The dynamic Wilhelmy plate provides force-distance records that result from the plate passing through an interface at slow constant speed. The form of these force-distance records is determined by a combination of buoyancy and capillary forces. In the present work, wetting behavior of liquid-liquid-solid systems is investigated with changes in wetting properties of silica or glass substrates induced by crude oil. Two initial plate positions are analyzed. In the first, the plate is initially suspended in air above a vessel containing brine overlain by oil. The plate is then lowered through the air-oil and oil-brine interfaces. In the second, the plate is initially immersed in brine and then raised into the oil phase. In each case, the direction of plate motion is reversed during the course of measurement. Oil-brine-solid systems commonly exhibit contact angle hysteresis. Idealized force-distance records have been calculated for which receding and advancing contact angles are constant and the three-phase line of contact remains pinned during contact angle transitions that result from reversing the direction of motion of the plate. Comparison of experimental results with the idealized behavior shows that stabilized wetting conditions are not always achieved. It was often observed that slippage of the three-phase line of contact caused the distance of plate motion over which contact angle transitions occur to be much longer than that predicted by theory.

Application of the dynamic Wilhelmy plate to identification of slippage at a liquid-liquid-solid three phase line of contact / A. Mennella, N. R. Morrow, X. Xie. - In: JOURNAL OF PETROLEUM SCIENCE AND ENGINEERING. - ISSN 0920-4105. - 13:3/4(1995), pp. 179-192.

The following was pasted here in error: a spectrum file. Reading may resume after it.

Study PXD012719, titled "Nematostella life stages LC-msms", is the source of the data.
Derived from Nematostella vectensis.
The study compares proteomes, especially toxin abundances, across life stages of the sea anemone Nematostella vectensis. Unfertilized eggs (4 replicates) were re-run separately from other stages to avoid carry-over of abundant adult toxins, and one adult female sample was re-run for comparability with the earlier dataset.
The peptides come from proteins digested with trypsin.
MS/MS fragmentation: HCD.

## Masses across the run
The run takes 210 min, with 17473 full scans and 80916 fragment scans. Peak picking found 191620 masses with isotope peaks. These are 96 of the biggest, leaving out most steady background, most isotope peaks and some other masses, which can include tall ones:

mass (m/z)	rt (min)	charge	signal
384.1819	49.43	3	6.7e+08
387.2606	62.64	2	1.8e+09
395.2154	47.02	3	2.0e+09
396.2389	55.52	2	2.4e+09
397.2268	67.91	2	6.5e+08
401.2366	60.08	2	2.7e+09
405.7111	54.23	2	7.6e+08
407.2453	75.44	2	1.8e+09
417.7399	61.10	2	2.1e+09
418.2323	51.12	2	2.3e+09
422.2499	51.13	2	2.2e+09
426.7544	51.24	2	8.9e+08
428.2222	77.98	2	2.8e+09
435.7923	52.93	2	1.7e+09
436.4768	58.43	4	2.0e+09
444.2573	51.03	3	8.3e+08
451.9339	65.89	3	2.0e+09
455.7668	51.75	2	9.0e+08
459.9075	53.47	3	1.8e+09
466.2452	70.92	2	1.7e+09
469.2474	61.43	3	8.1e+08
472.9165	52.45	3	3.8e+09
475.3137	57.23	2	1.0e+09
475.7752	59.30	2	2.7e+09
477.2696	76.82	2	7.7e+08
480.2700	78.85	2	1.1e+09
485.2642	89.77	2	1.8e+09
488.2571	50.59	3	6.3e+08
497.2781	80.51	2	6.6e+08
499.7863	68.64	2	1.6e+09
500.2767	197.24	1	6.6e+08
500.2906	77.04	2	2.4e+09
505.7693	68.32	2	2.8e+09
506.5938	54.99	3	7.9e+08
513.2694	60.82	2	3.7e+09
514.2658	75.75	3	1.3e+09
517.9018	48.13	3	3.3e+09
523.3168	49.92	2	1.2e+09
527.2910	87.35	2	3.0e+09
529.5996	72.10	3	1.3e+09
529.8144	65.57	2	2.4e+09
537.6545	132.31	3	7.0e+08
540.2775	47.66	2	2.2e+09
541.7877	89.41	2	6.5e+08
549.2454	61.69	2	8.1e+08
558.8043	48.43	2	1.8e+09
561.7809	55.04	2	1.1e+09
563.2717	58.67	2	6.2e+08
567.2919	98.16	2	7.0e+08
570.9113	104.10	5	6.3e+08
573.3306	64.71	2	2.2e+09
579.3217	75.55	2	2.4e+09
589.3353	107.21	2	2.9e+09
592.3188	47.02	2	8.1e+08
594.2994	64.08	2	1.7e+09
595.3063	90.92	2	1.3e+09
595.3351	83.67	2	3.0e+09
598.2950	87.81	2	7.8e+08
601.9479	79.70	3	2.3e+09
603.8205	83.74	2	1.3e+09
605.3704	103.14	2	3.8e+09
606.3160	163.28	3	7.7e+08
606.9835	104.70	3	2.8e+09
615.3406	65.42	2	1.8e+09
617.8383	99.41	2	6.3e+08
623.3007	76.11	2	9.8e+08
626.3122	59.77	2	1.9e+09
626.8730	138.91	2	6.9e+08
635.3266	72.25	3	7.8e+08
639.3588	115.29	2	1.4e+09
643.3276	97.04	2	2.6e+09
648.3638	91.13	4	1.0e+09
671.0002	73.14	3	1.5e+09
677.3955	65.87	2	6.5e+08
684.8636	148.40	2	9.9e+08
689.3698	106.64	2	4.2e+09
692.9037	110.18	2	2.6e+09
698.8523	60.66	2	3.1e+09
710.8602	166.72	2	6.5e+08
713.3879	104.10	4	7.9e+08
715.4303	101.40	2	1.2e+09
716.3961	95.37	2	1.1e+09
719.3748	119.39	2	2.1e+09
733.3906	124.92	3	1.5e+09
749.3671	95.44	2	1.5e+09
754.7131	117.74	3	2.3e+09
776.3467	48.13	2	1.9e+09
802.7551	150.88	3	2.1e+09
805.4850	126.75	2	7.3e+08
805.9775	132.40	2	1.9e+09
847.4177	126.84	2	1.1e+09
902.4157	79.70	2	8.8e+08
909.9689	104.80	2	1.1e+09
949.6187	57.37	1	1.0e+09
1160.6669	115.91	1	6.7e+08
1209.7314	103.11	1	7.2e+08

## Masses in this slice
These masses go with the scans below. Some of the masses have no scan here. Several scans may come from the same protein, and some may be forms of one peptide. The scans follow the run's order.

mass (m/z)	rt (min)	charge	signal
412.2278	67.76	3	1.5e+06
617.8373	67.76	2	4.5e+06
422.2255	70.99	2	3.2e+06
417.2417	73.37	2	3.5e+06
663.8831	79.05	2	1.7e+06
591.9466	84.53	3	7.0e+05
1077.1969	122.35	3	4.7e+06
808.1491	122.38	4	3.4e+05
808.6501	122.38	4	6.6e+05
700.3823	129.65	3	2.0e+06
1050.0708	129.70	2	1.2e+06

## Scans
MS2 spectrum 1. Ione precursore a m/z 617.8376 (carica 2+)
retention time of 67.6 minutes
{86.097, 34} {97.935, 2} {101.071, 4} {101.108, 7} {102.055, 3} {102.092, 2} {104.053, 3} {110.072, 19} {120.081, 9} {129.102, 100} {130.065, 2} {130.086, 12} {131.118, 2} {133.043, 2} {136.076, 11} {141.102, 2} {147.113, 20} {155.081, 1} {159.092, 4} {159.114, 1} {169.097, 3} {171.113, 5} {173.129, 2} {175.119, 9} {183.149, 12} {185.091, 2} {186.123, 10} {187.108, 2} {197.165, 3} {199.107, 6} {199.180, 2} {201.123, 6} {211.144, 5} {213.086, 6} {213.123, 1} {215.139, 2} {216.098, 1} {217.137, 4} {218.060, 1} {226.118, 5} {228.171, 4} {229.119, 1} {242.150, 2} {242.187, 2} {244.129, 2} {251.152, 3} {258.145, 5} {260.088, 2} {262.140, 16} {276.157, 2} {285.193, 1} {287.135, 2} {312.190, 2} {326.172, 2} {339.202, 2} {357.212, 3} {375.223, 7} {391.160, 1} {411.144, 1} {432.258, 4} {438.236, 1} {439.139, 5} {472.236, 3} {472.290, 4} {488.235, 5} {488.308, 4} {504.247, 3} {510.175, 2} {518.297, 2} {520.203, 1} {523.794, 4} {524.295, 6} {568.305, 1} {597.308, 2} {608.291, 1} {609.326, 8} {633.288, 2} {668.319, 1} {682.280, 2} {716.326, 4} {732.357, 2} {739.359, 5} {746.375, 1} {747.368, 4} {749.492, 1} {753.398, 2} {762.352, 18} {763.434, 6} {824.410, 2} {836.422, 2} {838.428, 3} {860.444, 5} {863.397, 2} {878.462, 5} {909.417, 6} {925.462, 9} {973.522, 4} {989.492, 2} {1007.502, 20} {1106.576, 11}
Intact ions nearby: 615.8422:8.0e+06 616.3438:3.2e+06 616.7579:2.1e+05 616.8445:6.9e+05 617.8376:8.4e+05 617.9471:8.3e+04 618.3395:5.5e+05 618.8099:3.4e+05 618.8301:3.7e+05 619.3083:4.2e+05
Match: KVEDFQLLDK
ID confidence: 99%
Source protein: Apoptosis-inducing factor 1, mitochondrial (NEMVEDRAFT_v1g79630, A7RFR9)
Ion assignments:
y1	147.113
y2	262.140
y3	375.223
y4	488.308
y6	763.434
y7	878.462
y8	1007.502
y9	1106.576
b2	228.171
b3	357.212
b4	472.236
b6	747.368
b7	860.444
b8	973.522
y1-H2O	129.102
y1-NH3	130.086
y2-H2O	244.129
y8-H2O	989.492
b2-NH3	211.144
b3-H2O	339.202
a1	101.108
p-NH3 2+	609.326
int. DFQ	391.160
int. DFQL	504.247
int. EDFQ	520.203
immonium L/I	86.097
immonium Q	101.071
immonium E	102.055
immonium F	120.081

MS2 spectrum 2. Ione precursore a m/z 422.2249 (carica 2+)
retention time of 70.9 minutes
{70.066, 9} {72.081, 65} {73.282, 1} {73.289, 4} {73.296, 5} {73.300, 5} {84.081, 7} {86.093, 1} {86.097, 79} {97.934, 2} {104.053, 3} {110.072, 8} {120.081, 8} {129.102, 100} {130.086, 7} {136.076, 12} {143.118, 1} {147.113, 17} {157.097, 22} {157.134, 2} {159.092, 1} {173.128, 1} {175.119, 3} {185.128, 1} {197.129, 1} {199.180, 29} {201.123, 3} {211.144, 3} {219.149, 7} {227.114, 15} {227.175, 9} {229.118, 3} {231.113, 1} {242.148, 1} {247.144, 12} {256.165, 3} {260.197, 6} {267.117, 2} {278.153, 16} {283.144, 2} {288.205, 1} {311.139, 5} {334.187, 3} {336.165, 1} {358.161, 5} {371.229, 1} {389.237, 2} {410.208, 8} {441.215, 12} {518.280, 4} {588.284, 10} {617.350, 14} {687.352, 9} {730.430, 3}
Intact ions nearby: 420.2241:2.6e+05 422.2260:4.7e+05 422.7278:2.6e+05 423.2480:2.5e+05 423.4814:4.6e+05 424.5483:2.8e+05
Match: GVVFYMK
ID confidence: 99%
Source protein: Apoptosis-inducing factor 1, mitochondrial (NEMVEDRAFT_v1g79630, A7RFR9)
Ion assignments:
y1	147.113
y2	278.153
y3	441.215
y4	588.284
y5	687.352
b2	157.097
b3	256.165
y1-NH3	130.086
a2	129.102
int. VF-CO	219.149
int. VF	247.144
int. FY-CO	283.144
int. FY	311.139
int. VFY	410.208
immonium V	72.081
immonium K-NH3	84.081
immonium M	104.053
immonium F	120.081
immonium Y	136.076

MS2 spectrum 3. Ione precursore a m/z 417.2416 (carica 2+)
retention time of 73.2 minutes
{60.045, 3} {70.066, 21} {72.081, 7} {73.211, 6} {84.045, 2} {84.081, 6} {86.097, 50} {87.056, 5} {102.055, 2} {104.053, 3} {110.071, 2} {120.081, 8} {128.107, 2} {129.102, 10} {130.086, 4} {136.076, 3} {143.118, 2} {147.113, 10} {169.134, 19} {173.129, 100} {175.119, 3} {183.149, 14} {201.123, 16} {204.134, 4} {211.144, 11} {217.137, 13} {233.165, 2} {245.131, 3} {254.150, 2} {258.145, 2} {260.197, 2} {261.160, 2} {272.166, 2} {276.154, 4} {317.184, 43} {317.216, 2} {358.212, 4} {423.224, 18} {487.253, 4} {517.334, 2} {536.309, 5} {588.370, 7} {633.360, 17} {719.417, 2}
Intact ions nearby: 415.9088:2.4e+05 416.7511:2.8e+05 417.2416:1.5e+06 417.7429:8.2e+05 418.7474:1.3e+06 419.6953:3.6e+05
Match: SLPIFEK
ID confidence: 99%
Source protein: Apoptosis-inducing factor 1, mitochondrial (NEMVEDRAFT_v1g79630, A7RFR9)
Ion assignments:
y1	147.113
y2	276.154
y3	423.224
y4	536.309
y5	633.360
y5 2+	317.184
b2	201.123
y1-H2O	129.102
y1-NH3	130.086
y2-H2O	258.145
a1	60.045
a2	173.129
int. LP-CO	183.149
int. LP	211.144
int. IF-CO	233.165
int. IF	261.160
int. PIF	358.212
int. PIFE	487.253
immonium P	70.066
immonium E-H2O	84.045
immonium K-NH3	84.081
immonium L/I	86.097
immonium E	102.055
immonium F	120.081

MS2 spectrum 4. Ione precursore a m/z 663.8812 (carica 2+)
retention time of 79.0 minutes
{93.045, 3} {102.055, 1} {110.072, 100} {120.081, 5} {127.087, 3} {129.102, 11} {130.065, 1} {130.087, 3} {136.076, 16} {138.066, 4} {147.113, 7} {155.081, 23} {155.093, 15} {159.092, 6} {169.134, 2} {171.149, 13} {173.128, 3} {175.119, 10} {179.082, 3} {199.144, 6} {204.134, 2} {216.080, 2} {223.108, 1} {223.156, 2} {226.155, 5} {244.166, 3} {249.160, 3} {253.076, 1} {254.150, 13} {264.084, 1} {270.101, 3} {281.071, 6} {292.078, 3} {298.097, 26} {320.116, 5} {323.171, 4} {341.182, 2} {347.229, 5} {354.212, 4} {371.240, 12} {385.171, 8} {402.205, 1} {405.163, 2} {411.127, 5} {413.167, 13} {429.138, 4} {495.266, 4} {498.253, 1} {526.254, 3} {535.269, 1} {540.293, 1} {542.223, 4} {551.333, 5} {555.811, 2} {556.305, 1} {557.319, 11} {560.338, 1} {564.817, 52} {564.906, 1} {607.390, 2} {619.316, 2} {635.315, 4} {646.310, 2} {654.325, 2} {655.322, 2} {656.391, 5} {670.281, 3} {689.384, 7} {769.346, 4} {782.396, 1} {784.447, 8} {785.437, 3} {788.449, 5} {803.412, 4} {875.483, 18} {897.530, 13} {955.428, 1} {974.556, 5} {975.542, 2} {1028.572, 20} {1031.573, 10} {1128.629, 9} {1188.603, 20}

Application of the dynamic Wilhelmy plate to identification of slippage at a liquid-liquid-solid three phase line of contact

A. Mennella
Primo
;
1995

Abstract

The dynamic Wilhelmy plate provides force-distance records that result from the plate passing through an interface at slow constant speed. The form of these force-distance records is determined by a combination of buoyancy and capillary forces. In the present work, wetting behavior of liquid-liquid-solid systems is investigated with changes in wetting properties of silica or glass substrates induced by crude oil. Two initial plate positions are analyzed. In the first, the plate is initially suspended in air above a vessel containing brine overlain by oil. The plate is then lowered through the air-oil and oil-brine interfaces. In the second, the plate is initially immersed in brine and then raised into the oil phase. In each case, the direction of plate motion is reversed during the course of measurement. Oil-brine-solid systems commonly exhibit contact angle hysteresis. Idealized force-distance records have been calculated for which receding and advancing contact angles are constant and the three-phase line of contact remains pinned during contact angle transitions that result from reversing the direction of motion of the plate. Comparison of experimental results with the idealized behavior shows that stabilized wetting conditions are not always achieved. It was often observed that slippage of the three-phase line of contact caused the distance of plate motion over which contact angle transitions occur to be much longer than that predicted by theory.
Settore FIS/01 - Fisica Sperimentale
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Utilizza questo identificativo per citare o creare un link a questo documento: http://hdl.handle.net/2434/203701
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